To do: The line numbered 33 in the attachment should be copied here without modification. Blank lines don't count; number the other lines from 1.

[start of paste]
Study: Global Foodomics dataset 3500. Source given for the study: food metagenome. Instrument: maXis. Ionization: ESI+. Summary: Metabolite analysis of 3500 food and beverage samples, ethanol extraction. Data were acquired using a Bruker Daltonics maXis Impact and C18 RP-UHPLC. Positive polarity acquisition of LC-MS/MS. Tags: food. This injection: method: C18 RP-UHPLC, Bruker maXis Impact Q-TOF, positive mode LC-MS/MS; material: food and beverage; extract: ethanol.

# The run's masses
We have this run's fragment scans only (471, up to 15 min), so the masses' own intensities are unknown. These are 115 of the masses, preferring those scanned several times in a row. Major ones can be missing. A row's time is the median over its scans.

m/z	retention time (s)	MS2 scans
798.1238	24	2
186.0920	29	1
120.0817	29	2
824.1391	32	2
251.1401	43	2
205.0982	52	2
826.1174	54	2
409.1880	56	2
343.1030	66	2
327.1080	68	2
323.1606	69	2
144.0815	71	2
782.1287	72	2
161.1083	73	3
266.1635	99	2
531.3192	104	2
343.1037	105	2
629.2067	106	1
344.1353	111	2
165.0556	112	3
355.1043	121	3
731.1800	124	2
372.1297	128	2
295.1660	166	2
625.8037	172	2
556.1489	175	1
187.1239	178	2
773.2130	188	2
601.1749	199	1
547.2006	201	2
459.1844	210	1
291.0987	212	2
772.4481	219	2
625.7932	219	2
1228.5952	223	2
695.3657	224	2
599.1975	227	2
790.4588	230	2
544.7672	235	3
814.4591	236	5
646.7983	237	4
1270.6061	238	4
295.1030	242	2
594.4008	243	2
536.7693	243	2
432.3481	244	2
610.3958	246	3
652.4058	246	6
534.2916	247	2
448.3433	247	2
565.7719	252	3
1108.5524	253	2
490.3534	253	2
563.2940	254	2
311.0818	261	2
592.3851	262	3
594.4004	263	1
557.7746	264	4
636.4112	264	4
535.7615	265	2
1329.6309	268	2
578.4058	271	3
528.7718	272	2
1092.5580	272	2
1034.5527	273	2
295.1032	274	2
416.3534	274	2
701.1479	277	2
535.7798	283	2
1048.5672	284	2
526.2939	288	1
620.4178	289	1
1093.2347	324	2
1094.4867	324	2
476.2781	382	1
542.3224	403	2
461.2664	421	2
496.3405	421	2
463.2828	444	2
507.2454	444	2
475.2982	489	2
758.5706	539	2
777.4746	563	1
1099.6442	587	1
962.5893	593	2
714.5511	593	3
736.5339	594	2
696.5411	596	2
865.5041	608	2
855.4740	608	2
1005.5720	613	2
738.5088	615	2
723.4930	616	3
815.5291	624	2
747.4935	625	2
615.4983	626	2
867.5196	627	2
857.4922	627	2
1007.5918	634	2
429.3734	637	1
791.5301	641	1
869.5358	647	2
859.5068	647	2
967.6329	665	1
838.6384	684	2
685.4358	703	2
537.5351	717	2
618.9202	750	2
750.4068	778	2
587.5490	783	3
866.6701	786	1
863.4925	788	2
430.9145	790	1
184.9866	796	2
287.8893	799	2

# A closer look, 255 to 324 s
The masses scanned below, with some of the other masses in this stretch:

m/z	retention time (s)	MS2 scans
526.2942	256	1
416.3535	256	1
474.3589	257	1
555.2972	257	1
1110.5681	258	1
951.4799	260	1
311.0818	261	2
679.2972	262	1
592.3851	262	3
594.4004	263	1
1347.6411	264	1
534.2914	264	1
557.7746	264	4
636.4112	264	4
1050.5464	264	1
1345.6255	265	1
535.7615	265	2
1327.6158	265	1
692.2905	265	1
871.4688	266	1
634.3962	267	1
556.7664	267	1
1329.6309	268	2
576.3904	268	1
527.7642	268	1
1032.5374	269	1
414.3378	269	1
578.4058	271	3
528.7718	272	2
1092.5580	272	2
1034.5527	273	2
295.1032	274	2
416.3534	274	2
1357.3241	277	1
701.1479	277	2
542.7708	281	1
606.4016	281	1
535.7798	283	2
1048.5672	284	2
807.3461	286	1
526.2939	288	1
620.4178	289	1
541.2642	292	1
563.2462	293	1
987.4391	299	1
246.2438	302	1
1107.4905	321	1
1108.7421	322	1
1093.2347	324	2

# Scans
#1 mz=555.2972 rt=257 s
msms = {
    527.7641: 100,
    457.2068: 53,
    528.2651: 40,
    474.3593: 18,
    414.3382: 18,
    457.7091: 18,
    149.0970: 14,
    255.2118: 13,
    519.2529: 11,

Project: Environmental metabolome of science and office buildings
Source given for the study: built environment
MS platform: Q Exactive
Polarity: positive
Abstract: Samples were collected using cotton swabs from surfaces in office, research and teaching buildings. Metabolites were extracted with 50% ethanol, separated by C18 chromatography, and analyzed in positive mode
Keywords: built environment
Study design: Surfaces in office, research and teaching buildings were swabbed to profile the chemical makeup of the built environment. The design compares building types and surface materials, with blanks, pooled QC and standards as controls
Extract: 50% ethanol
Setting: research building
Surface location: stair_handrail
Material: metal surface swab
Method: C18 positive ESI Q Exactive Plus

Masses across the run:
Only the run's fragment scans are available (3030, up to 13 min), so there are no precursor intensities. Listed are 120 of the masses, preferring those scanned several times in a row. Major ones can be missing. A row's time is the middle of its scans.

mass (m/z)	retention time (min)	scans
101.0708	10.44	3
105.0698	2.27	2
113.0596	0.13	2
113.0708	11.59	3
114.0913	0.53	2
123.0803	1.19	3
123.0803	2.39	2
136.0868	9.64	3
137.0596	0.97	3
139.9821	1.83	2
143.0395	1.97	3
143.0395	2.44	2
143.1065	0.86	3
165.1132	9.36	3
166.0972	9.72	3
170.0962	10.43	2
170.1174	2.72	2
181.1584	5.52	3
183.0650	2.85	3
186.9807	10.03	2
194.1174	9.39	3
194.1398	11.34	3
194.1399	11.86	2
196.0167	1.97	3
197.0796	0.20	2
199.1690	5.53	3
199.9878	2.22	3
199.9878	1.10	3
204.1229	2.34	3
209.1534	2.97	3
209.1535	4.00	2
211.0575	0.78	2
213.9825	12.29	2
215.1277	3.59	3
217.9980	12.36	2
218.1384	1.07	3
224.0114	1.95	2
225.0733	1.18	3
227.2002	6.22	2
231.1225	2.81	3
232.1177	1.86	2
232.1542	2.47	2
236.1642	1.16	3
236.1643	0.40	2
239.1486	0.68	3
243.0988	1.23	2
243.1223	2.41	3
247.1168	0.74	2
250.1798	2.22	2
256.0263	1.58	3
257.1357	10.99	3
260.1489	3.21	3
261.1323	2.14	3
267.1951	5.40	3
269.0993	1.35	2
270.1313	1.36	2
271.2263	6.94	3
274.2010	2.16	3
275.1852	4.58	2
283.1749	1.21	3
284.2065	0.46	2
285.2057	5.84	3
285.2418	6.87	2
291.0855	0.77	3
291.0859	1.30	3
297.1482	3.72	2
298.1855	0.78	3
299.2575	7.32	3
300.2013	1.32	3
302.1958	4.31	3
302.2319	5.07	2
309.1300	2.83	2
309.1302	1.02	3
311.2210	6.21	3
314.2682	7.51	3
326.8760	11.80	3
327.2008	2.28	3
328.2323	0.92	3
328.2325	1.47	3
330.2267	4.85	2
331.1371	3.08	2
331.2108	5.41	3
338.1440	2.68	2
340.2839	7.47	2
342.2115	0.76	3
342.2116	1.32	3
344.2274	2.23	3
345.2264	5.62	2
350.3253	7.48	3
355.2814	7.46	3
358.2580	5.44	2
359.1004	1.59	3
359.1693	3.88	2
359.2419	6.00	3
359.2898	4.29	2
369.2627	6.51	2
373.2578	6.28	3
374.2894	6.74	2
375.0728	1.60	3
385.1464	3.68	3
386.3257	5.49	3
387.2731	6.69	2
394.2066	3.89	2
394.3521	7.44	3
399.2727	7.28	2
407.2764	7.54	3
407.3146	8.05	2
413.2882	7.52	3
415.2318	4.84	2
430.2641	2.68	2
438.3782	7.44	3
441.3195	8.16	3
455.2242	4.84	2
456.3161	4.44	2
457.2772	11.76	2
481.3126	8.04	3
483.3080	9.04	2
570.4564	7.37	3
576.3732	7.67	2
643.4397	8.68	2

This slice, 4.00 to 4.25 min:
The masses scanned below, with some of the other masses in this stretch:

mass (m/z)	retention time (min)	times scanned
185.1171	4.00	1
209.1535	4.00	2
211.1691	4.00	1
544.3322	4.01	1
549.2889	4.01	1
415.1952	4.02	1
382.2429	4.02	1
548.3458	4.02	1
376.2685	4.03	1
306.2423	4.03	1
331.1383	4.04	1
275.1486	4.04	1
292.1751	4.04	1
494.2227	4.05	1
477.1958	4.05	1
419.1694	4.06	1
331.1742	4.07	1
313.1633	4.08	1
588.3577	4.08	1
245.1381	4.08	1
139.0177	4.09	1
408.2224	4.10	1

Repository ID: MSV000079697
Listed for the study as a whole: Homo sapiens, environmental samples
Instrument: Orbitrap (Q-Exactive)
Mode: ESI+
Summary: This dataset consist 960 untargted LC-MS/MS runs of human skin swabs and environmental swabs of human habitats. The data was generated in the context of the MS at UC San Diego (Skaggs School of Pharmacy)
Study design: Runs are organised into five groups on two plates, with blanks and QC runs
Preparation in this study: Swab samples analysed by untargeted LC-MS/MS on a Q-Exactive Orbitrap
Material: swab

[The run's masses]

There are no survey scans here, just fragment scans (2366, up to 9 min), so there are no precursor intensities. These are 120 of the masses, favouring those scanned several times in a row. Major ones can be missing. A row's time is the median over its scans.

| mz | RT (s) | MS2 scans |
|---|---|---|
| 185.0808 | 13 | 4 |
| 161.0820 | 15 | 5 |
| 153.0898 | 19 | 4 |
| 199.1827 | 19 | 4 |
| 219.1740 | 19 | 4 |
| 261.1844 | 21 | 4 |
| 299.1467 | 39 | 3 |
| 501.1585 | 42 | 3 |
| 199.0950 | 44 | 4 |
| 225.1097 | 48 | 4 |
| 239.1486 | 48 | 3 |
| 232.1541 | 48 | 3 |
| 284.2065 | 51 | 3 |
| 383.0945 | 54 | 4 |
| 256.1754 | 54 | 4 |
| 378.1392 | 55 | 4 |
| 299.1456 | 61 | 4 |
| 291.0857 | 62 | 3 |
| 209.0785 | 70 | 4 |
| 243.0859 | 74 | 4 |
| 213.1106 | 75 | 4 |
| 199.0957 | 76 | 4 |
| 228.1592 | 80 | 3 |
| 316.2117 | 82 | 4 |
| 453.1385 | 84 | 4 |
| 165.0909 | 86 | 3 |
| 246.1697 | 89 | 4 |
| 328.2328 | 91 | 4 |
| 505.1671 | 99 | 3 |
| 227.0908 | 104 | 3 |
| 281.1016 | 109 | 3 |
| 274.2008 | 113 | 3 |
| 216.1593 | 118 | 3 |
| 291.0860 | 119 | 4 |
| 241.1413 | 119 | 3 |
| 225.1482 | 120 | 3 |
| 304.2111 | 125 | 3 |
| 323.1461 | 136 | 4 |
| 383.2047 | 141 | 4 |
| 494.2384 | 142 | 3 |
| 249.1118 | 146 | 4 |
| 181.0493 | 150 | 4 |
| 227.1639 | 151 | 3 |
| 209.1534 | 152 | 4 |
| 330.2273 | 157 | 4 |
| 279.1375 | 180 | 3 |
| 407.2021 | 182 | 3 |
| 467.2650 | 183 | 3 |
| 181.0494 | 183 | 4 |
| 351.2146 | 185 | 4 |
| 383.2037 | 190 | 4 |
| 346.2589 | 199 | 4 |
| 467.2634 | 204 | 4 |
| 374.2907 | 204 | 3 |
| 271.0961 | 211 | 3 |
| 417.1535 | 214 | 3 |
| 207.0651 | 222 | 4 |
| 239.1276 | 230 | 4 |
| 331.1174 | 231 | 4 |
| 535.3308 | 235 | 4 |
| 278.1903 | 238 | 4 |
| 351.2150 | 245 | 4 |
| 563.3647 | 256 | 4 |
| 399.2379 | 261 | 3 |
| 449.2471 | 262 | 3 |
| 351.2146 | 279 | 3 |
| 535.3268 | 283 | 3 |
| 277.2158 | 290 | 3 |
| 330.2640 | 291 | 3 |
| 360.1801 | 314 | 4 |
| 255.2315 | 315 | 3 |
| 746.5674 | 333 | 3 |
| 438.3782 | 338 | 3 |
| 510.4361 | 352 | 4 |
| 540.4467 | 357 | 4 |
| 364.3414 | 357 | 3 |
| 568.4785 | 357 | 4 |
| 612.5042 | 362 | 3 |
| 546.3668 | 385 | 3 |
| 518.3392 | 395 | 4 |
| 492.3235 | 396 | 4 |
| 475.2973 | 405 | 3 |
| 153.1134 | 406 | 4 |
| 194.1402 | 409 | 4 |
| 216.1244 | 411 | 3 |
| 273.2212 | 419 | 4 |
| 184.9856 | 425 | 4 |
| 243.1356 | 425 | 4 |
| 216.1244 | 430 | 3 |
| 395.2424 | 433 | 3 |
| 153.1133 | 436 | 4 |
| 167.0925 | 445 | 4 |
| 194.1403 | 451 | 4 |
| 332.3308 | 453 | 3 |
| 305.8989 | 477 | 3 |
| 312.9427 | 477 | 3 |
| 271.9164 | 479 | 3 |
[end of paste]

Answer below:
601.1749	199	1